Signed, Stephen Cottrell.
To shew the sense of the American ministers, upon those proclamations and Orders in Council, I shall insert two letters from Mr. Laurens, though not exactly in the order of dates.
To their Excellencies the Ministers Plenipotentiary from the Unites States of America, at Paris.
London, 17th June, 1783.
Gentlemen—I had the honor of addressing you the tenth, immediately after my landing at Dover. As early as possible after my arrival here, I obtained an interview with Mr. Secretary Fox, who was pleased to read to me part of his latest dispatches to Mr. Hartley, which he supposed would reach Paris on the fourteenth.—’Tis probable, therefore, that before this time, as much of the contents as is proper for your knowledge has been communicated.
“Reciprocity” since the tenth of April, has undergone a certain degree of refinement. The definition of that term, appears now, to be, possession of advantages on one side; and restrictions on the other. The navigation act, is the vital of G. Britain.” “Too delicate to bear a touch.”
The sudden and unexpected, perhaps illicit arrival of ships and cargoes from America, may have caused this change of tone. But you have heard in detail, and are more competent to judge.
From a desire of forming an opinion, I asked Mr. Fox, whether he thought I might venture for a few days to take the benefit of Bath, and yet be time enough at Paris for the intended commercial agreement? He replied, “I rather think you may.” One need not be a conjurer to draw an inference. You will either have finished the business before I could travel to Paris; or without being missed there, I may go to Bath to repair my nerves.
In this state of uncertainty, when it is easy to perceive affections are not as we could wish them, nor quite so warm as we had been taught to believe, it would not be wise to commit the United States. Wherefore I shall rest the business till I hear from you; or until a more favorable prospect—flattering myself with hopes of your surmounting the late seeming difficulties.—An inconvenience on your side is preferable to the hazard of a disgrace.
I am with great regard and respect, &c.
Signed, H. Laurens.
To their Excellencies the Ministers Plenipotentiary from the United States of America, at Paris.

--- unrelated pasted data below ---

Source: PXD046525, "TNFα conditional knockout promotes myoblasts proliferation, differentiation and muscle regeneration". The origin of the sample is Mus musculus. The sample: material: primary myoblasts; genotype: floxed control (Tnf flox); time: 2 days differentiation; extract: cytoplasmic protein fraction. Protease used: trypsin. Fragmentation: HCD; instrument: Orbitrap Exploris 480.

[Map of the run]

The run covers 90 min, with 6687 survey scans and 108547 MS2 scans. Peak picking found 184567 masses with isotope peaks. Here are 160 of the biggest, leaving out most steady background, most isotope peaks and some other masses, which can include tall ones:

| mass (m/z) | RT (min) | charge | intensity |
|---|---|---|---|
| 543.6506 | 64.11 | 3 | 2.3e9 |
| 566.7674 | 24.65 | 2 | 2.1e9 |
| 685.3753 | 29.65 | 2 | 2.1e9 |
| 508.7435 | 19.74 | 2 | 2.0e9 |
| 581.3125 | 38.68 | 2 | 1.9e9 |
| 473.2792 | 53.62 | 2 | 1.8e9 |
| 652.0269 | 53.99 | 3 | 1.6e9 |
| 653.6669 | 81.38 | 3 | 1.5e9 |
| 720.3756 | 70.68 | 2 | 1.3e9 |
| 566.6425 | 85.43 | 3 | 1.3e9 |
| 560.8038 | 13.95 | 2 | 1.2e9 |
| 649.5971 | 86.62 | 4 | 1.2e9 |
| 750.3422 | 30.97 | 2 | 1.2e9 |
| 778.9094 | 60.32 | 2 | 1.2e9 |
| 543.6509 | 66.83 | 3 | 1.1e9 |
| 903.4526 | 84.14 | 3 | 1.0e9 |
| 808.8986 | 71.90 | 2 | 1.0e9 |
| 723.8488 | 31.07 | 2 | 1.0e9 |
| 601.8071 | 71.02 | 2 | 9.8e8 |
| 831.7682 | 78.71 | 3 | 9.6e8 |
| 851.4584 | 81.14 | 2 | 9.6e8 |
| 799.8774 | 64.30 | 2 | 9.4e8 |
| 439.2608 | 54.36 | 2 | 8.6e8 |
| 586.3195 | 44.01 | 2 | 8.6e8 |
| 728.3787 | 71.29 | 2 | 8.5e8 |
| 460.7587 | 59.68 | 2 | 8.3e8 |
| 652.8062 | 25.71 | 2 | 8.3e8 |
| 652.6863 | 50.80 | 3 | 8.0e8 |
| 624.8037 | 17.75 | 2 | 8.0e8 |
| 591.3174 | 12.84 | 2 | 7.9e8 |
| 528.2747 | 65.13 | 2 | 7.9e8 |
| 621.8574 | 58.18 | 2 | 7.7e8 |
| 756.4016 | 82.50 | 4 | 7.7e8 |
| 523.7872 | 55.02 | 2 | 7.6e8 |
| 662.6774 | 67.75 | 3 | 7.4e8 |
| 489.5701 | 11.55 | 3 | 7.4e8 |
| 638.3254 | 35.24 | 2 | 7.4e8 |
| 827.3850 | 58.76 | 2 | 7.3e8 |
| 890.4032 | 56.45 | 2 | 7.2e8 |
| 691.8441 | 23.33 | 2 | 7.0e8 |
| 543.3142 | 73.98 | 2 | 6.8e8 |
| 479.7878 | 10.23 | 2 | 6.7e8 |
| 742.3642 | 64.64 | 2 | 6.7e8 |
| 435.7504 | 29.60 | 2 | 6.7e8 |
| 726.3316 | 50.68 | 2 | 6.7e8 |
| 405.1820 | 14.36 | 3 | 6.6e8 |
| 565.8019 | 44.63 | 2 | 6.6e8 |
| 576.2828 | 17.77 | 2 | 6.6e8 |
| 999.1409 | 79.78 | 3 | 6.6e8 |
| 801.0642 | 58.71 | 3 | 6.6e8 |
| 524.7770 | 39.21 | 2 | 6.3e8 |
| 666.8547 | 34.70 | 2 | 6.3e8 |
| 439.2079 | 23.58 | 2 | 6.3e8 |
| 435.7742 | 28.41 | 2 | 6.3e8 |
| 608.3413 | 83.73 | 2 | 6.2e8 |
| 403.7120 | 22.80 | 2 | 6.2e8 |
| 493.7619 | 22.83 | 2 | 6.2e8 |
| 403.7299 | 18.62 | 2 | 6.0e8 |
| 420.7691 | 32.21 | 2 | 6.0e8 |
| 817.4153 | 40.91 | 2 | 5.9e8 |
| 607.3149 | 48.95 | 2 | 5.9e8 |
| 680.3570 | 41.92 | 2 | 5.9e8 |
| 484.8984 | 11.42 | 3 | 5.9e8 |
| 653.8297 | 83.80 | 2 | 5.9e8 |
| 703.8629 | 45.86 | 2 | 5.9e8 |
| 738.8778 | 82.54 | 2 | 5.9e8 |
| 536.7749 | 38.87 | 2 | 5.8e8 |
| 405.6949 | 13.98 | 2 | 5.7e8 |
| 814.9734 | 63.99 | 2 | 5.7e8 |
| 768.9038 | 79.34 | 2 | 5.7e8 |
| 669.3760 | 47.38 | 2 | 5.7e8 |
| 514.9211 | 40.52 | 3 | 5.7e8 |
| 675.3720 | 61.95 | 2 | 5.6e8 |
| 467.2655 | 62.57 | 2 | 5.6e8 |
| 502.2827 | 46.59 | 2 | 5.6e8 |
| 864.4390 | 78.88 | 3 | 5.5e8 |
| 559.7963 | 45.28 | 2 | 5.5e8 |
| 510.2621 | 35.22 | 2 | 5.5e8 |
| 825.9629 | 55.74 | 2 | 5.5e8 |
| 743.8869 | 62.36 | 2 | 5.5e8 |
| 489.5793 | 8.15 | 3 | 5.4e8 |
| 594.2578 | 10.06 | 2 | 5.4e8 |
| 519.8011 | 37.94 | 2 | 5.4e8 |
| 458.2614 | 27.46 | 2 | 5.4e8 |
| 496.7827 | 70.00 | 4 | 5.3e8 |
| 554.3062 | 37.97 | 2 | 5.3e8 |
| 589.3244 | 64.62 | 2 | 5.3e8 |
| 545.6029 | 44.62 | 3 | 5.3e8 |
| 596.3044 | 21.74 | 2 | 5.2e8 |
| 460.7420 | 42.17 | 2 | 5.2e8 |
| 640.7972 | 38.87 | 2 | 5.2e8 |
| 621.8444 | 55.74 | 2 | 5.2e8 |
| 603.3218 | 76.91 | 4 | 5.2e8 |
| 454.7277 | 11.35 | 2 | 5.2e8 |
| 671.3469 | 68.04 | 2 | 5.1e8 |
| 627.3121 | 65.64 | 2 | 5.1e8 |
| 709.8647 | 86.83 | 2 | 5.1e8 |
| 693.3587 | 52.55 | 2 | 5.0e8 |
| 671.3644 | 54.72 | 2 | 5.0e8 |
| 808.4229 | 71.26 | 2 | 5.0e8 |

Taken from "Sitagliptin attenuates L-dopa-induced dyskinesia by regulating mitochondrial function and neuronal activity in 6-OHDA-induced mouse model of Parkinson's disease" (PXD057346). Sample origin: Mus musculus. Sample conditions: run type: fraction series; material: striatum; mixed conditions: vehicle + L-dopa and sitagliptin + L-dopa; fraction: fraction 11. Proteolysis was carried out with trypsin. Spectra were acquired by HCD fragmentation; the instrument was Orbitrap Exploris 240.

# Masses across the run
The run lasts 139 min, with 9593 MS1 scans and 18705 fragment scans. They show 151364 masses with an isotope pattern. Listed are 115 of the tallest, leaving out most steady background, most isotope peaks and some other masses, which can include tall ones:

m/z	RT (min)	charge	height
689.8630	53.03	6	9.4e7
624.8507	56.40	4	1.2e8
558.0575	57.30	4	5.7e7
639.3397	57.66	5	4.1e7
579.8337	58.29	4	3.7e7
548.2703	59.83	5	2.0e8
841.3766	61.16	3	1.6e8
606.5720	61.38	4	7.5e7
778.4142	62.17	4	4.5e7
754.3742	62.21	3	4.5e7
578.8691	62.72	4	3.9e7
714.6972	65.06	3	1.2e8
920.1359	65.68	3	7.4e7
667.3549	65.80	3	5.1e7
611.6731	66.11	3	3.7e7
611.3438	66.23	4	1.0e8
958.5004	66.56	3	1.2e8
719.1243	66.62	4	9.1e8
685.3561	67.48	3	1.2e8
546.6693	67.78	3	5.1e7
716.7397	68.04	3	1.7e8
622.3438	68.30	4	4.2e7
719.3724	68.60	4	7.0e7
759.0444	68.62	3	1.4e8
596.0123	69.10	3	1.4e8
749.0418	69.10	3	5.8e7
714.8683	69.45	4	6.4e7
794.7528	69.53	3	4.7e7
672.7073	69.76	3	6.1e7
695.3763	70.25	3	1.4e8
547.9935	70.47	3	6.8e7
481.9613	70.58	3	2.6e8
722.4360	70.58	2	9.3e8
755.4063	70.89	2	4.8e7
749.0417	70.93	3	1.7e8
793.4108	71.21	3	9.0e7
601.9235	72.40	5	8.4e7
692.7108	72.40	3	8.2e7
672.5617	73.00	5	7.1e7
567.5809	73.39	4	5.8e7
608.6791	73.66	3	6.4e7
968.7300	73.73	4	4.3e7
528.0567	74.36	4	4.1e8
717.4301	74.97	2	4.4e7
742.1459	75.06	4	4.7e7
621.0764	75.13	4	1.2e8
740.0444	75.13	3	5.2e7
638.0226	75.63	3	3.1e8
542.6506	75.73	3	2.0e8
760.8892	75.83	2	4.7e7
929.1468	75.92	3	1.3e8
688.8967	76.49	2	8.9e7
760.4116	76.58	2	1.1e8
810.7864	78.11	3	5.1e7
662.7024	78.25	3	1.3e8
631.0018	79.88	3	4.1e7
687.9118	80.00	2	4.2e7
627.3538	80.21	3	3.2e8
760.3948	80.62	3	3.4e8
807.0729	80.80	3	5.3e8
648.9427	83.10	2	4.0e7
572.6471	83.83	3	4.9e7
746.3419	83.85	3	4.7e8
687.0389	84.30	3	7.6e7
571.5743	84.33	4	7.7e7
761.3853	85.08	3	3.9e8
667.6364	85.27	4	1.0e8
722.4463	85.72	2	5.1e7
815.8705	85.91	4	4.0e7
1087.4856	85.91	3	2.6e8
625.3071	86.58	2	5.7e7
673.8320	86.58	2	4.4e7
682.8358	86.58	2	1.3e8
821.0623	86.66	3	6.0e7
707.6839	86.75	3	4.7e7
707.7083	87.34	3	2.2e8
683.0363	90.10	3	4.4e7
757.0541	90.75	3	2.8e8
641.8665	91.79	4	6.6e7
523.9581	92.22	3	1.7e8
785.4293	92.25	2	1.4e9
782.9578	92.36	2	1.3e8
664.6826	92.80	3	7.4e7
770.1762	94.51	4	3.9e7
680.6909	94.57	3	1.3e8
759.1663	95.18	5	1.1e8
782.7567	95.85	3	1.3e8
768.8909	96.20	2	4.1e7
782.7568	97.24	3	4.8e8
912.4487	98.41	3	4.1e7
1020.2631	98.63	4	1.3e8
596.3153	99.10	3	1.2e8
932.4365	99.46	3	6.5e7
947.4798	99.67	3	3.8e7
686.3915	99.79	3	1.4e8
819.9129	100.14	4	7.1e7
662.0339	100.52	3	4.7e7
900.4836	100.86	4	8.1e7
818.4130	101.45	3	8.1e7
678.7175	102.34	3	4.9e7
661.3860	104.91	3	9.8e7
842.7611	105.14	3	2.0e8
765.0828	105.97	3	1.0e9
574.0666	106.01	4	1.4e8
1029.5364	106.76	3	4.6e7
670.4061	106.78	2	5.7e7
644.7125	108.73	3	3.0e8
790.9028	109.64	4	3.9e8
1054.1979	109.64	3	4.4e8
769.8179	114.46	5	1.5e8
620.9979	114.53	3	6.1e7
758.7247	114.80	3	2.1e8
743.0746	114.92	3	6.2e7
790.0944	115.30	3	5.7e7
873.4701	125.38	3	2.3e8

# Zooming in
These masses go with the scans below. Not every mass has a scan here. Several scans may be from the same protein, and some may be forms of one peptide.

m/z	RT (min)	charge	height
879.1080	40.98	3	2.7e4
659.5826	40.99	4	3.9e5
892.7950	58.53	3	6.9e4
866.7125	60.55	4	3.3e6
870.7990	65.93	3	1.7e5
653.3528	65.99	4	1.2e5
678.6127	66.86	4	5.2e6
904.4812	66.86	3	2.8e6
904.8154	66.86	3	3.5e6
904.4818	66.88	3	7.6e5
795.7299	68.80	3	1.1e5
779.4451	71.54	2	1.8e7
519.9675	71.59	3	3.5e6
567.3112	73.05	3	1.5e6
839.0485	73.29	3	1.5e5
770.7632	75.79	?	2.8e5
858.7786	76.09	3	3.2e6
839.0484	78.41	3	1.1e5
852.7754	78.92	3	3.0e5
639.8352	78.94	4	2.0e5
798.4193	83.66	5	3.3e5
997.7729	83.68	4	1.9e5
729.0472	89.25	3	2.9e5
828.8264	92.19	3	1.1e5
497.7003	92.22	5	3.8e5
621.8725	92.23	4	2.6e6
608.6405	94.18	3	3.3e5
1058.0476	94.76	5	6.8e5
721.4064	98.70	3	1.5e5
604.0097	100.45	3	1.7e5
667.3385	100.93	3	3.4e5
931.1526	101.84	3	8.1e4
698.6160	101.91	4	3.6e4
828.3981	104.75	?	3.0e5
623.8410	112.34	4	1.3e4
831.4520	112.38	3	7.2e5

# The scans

London, 20th June, 1783
Gentlemen—Permit me to refer to what I had the honor of writing to you the 17th.—You will recollect my suggestions, as soon as we perceived the falling off, from those warm assurances, which had been pressed in March and April. They were not ill-founded. I delayed a week in hopes of intelligence, and left you with reluctance. The temper of the times forbids even an essay.
What a happy country is this, where every thing pertaining to the public, is rendered to them in newspapers? See the inclosed, containing nearly as accurate an account of certain recent occurrences, as if it had been penned by one of the parties. It might indeed have been made a little stronger. Modest men are sometimes restrained from attempting a public good from a dread of the effects of envy; of being held up in an invidious light. It would be cruel to disturb them.
I have learned nothing from America, save what you may have read in the prints. To-morrow I shall proceed to Bath, and be waiting for intelligence as well from yourselves as from congress. Some consolation arises from reflecting that while I am endeavouring to mind my health, you suffer no inconvenience from my absence. With sincere regard and respect, I have the honor to be, gentlemen, your obedient and most humble servant.
Signed, Henry Laurens.
In the next letter you will read Mr. Heartley’s apology for these extraordinary changes of principle and feeling.
Printed Source--Boston Patriot.